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Nintendogs review: Nintendogs

Nintendogs is entertaining, interactive and endearing, but will it reach the mania level of the Tamagotchi craze?

Zennith Geisler
4 min read

If the word "Tamagotchi" means anything to you, then you'll probably know all about the virtual pet craze of the early '90s. There was nothing cooler than carrying around a little plastic toy that you had to care for as if it were real -- now Nintendo is bringing the same concept back to life, bigger and better than ever!



The Good

Imaginative and engaging. Utilises all the features of the DS. Lifelike graphics and characteristics. Appeals to a wide audience.

The Bad

Can become repetitive. Embarrassing talking to your DS in public.

The Bottom Line

This simulation is a satisfying virtual pet game with mass appeal that reaches beyond the average gamer.

Playing on the Nintendo name, Nintendogs is a simulation in which you buy and raise digital doggies -- feeding, grooming, and training them for contests just as you would real puppies. And puppies they forever will be -- the animals in Nintendogs live in a Peter Pan-esque world where they never grow up, remaining cute canines for as long as you look after them.

Your responsibilities begin at the Dog Kennel when you purchase your first puppy. There are three different versions of the game available in shops -- Labrador and Friends, Chihuahua and Friends, and Dachshund and Friends -- with the only difference being the breed of dogs available to you initially. You start off with a selection of six breeds to choose from, including the title breed (obviously) as well as Toy Poodles, Shetland Sheepdogs, Boxers and more. Each version of Nintendogs features 18 different dog breeds, which can all be eventually unlocked as you play through the game. A few already trained puppies are available for you to play with, which may influence the puppy you decide to take home. And the selection changes each time you enter the menu of a different breed -- giving you a diverse choice of colour, sex and personality.

Once you've chosen your pet, you have to name it. You do this by following the voice prompts and speaking into the DS microphone. After numerous repetitions, your puppy will recognise its name and you can then enter it into the game using the onscreen keyboard. Now that your puppy has learned its name, you can call it and start playing. Tapping the touch screen will get their attention, and you can speak into the microphone when the microphone icon appears on the screen. The puppies respond very enthusiastically to your attention with all the characteristics of a real pup, by barking, wagging their tail, panting and more.

Next you can teach him or her tricks, such as "Sit" or "Roll over" which are also somewhat tedious as they have to be repeated a number of times before the pup will learn them. If your pup doesn't understand a command, a red question mark will appear over his or her head; if a blue one appears it means they're confusing your request with another command. Don't overload your pup with too many lessons at once, as they will get tired of training and you'll be forced to retire from teaching for the rest of the day. The "Beg" command is noted as the hardest command for puppies to learn, and often they won't get it straight away. However, our pups proved to be rather obedient, maybe more so than their living, breathing counterparts!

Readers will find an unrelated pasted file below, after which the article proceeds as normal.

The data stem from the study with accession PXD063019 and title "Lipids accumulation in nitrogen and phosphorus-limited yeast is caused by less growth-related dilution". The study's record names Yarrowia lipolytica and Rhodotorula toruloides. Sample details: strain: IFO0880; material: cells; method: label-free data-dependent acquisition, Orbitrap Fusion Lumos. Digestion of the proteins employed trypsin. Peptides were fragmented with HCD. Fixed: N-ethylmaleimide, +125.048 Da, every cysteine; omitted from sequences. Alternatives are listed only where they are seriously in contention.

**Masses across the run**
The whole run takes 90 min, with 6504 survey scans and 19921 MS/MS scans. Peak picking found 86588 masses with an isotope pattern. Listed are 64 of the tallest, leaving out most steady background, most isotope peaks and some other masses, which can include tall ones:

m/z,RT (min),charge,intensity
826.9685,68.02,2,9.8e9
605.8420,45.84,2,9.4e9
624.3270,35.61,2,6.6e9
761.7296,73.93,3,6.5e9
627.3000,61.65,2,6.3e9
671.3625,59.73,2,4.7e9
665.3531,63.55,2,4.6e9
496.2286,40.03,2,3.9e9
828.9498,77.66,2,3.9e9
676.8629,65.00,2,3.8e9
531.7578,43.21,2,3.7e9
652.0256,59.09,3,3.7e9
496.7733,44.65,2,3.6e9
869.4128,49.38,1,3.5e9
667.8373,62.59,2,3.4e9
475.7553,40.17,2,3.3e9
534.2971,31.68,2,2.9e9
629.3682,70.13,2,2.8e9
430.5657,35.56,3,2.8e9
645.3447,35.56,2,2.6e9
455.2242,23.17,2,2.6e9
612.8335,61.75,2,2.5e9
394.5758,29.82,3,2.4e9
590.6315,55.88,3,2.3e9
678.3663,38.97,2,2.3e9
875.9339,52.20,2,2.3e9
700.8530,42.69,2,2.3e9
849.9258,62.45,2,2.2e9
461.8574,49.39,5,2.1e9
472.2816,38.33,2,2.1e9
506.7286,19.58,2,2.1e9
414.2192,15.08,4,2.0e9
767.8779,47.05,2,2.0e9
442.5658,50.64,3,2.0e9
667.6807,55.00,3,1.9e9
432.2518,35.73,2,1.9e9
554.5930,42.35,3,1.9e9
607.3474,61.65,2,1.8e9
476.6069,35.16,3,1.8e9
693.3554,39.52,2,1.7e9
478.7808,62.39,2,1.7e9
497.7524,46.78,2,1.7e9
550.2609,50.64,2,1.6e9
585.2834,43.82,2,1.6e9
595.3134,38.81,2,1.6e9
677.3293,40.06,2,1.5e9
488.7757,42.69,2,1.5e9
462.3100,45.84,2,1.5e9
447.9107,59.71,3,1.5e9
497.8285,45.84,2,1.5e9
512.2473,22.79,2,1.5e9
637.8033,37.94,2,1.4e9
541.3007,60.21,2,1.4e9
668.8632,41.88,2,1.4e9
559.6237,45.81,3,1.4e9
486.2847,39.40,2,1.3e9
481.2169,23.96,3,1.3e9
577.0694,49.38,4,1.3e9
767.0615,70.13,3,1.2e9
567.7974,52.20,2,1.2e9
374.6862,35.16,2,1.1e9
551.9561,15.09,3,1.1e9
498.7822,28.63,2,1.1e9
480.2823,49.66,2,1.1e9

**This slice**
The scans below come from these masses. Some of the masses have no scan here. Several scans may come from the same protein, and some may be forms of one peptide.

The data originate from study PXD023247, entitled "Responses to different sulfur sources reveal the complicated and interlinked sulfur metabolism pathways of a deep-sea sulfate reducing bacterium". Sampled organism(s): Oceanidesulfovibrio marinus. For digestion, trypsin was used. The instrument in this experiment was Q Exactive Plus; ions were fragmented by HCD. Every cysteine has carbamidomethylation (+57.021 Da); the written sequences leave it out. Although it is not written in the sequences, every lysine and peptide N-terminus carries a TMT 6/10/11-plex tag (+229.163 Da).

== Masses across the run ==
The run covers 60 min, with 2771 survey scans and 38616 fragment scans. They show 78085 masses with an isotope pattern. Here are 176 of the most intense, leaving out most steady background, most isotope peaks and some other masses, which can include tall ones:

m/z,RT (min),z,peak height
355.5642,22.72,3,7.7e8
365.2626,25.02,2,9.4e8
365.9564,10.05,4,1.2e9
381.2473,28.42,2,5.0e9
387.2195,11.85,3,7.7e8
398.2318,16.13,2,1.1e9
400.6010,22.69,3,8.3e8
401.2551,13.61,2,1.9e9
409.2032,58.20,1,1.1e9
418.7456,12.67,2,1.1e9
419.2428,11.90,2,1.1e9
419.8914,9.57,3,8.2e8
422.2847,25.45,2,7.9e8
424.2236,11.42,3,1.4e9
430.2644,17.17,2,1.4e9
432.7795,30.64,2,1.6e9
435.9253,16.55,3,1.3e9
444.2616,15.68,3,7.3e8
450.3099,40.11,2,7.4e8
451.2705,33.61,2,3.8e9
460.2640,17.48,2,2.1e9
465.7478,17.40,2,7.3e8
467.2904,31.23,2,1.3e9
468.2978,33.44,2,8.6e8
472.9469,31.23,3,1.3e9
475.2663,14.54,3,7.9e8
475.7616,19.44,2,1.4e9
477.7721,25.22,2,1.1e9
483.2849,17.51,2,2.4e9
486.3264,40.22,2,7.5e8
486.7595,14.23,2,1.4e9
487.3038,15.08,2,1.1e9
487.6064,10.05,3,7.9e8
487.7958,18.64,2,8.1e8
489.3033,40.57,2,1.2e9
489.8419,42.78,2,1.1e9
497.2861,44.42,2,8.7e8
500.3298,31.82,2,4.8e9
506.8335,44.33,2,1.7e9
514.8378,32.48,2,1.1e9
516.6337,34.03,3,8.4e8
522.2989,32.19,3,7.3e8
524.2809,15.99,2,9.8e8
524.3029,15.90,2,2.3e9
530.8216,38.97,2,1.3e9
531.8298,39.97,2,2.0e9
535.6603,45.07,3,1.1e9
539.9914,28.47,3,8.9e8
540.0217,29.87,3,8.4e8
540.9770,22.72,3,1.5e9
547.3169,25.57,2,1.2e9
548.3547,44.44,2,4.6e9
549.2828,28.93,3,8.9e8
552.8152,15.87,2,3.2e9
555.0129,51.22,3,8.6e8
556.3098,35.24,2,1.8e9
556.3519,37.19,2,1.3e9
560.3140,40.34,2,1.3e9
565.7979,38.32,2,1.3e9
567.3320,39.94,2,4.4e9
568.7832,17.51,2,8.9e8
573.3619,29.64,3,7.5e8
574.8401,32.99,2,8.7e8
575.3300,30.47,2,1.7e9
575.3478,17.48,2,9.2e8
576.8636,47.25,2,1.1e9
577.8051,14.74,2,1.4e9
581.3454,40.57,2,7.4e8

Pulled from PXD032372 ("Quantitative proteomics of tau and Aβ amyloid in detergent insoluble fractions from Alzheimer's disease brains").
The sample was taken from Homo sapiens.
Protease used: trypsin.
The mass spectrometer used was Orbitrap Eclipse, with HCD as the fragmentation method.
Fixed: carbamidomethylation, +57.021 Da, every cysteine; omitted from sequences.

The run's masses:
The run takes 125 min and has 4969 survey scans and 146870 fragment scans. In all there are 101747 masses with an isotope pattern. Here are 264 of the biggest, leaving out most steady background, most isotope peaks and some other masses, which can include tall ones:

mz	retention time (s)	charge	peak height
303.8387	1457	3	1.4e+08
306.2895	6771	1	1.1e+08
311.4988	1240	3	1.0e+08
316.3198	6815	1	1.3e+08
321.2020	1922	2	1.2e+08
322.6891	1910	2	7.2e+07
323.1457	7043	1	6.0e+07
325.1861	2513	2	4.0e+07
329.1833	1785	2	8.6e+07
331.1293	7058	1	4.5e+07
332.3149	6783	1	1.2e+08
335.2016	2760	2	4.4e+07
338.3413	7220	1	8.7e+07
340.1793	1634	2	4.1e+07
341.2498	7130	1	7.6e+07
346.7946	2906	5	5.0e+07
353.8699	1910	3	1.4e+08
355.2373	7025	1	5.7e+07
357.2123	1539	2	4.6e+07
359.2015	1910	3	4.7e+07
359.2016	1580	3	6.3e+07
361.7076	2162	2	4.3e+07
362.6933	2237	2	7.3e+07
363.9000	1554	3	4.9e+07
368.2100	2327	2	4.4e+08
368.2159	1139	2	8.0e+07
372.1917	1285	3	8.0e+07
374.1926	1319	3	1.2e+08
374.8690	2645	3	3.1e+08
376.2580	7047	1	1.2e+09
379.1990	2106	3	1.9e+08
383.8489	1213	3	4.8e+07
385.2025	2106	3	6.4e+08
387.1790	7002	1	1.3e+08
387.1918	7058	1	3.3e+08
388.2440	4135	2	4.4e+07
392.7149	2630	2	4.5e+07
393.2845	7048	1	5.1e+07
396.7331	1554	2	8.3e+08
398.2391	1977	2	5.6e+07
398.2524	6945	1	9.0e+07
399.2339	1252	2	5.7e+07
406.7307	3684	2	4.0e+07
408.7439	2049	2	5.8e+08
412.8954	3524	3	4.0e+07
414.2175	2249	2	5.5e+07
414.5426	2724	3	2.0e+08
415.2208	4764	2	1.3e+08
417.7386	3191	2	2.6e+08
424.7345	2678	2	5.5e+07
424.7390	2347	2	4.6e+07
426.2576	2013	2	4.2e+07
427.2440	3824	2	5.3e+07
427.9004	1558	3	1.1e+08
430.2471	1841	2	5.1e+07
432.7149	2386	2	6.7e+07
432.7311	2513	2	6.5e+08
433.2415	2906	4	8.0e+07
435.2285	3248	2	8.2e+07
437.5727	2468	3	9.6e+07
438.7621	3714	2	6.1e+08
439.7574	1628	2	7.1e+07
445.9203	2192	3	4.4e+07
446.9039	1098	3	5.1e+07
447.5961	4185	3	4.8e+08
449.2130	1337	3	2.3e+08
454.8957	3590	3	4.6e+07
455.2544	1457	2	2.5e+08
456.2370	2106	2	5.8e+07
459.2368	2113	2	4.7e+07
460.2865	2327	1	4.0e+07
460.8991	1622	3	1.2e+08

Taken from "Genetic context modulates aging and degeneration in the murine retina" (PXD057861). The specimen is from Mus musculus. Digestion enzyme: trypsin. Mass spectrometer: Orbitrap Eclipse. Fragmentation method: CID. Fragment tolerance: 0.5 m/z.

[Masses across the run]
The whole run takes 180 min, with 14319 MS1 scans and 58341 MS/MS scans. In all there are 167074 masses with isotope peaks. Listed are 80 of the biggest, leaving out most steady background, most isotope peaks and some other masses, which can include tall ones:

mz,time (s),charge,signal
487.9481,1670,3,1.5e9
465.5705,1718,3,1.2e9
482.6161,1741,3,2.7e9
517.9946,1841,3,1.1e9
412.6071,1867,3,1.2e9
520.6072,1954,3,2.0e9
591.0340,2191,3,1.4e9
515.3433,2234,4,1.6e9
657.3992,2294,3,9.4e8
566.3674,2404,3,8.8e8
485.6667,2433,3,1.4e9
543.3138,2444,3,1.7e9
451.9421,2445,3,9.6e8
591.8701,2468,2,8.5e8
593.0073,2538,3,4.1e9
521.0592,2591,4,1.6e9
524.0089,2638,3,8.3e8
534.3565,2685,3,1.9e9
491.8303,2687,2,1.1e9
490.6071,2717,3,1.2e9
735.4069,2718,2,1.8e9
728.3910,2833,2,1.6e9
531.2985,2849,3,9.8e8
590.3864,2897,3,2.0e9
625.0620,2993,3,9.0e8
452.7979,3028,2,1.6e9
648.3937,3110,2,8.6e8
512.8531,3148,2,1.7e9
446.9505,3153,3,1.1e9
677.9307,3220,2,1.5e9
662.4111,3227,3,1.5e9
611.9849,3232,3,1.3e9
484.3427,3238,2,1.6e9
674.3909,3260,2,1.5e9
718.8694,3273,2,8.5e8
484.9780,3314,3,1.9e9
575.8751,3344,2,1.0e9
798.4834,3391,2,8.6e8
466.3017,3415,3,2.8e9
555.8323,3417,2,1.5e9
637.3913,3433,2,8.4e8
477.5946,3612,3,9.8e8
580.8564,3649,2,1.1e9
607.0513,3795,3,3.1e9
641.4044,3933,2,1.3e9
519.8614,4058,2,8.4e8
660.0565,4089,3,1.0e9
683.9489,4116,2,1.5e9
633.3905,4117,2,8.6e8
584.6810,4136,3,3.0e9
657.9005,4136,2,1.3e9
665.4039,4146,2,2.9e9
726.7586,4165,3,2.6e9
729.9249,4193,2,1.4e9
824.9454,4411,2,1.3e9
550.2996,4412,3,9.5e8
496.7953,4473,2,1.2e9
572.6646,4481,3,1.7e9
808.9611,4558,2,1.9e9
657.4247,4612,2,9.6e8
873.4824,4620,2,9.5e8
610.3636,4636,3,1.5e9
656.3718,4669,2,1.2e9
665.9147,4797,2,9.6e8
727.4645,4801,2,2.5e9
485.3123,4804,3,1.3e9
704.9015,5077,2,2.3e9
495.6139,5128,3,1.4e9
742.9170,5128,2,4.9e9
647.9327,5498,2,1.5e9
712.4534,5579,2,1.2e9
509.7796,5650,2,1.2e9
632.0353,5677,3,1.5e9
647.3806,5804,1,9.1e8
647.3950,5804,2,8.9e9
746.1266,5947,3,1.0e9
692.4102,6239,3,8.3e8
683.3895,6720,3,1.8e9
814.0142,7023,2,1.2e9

Navigating throughout the game's interface is straightforward and easy. The "Home" screen displays your puppies as well as your "Supplies" and the "Go Out" menu. Touching a puppy will take you into the "Dog Status" menu where you can check on the wellbeing of your pet and review his or her contest results. This is important to make sure your pet isn't hungry, thirsty or dirty.

From the "Home" screen select the middle icon to enter the "Interaction" screen which appears as the inside of your house. This is where the majority of your time will initially be spent -- caring, training and playing with your pet. From this screen you can also access your "Supplies" which include food and grooming tools.

Exit the Home screen and enter the "Go Out" menu which includes Shopping (visit the Kennel, Interior Decorator to jazz up your home, Pet Supply to buy goods and Secondhand store to sell unwanted items, and a Dog Hotel for puppy's much needed vacations!), Walk (where you use a map to draw a path to lead your puppy around town -- they love this!), Contests (to test your pup's skills and earn cash prizes in order to purchases supplies and more puppies), and Bark, which allows you to communicate wirelessly with others. Bark is possibly one of the most innovative functions of Nintendogs, as it will wirelessly look for other Nintendog owners in your vicinity. If it finds one, the DS will start barking -- open it up and you'll see your puppy interacting with the other Nintendog owner's dog.

Nintendogs truly utilises the features of the DS beautifully -- along with impressive graphics, the interactivity using the touch screen and voice recognition software is deeply engaging. One of its most appealing points is the realistic way the dogs in the game move and act -- you can really get fooled into thinking you're interacting with a living, breathing puppy. Add to that the voice controls, which match your voice patterns to make sure your puppies do not respond to anyone else but you, and a sense of true ownership really sinks in. Just make sure you're not the type who gets easily embarassed -- you're sure to get a few stares on train platforms while talking to your DS.

There is endless replay-ability and a lot to keep you busy in the world of simulated puppy parenting, though once the initial excitement and novelty wear off you may find yourself playing intermittently rather than incessantly.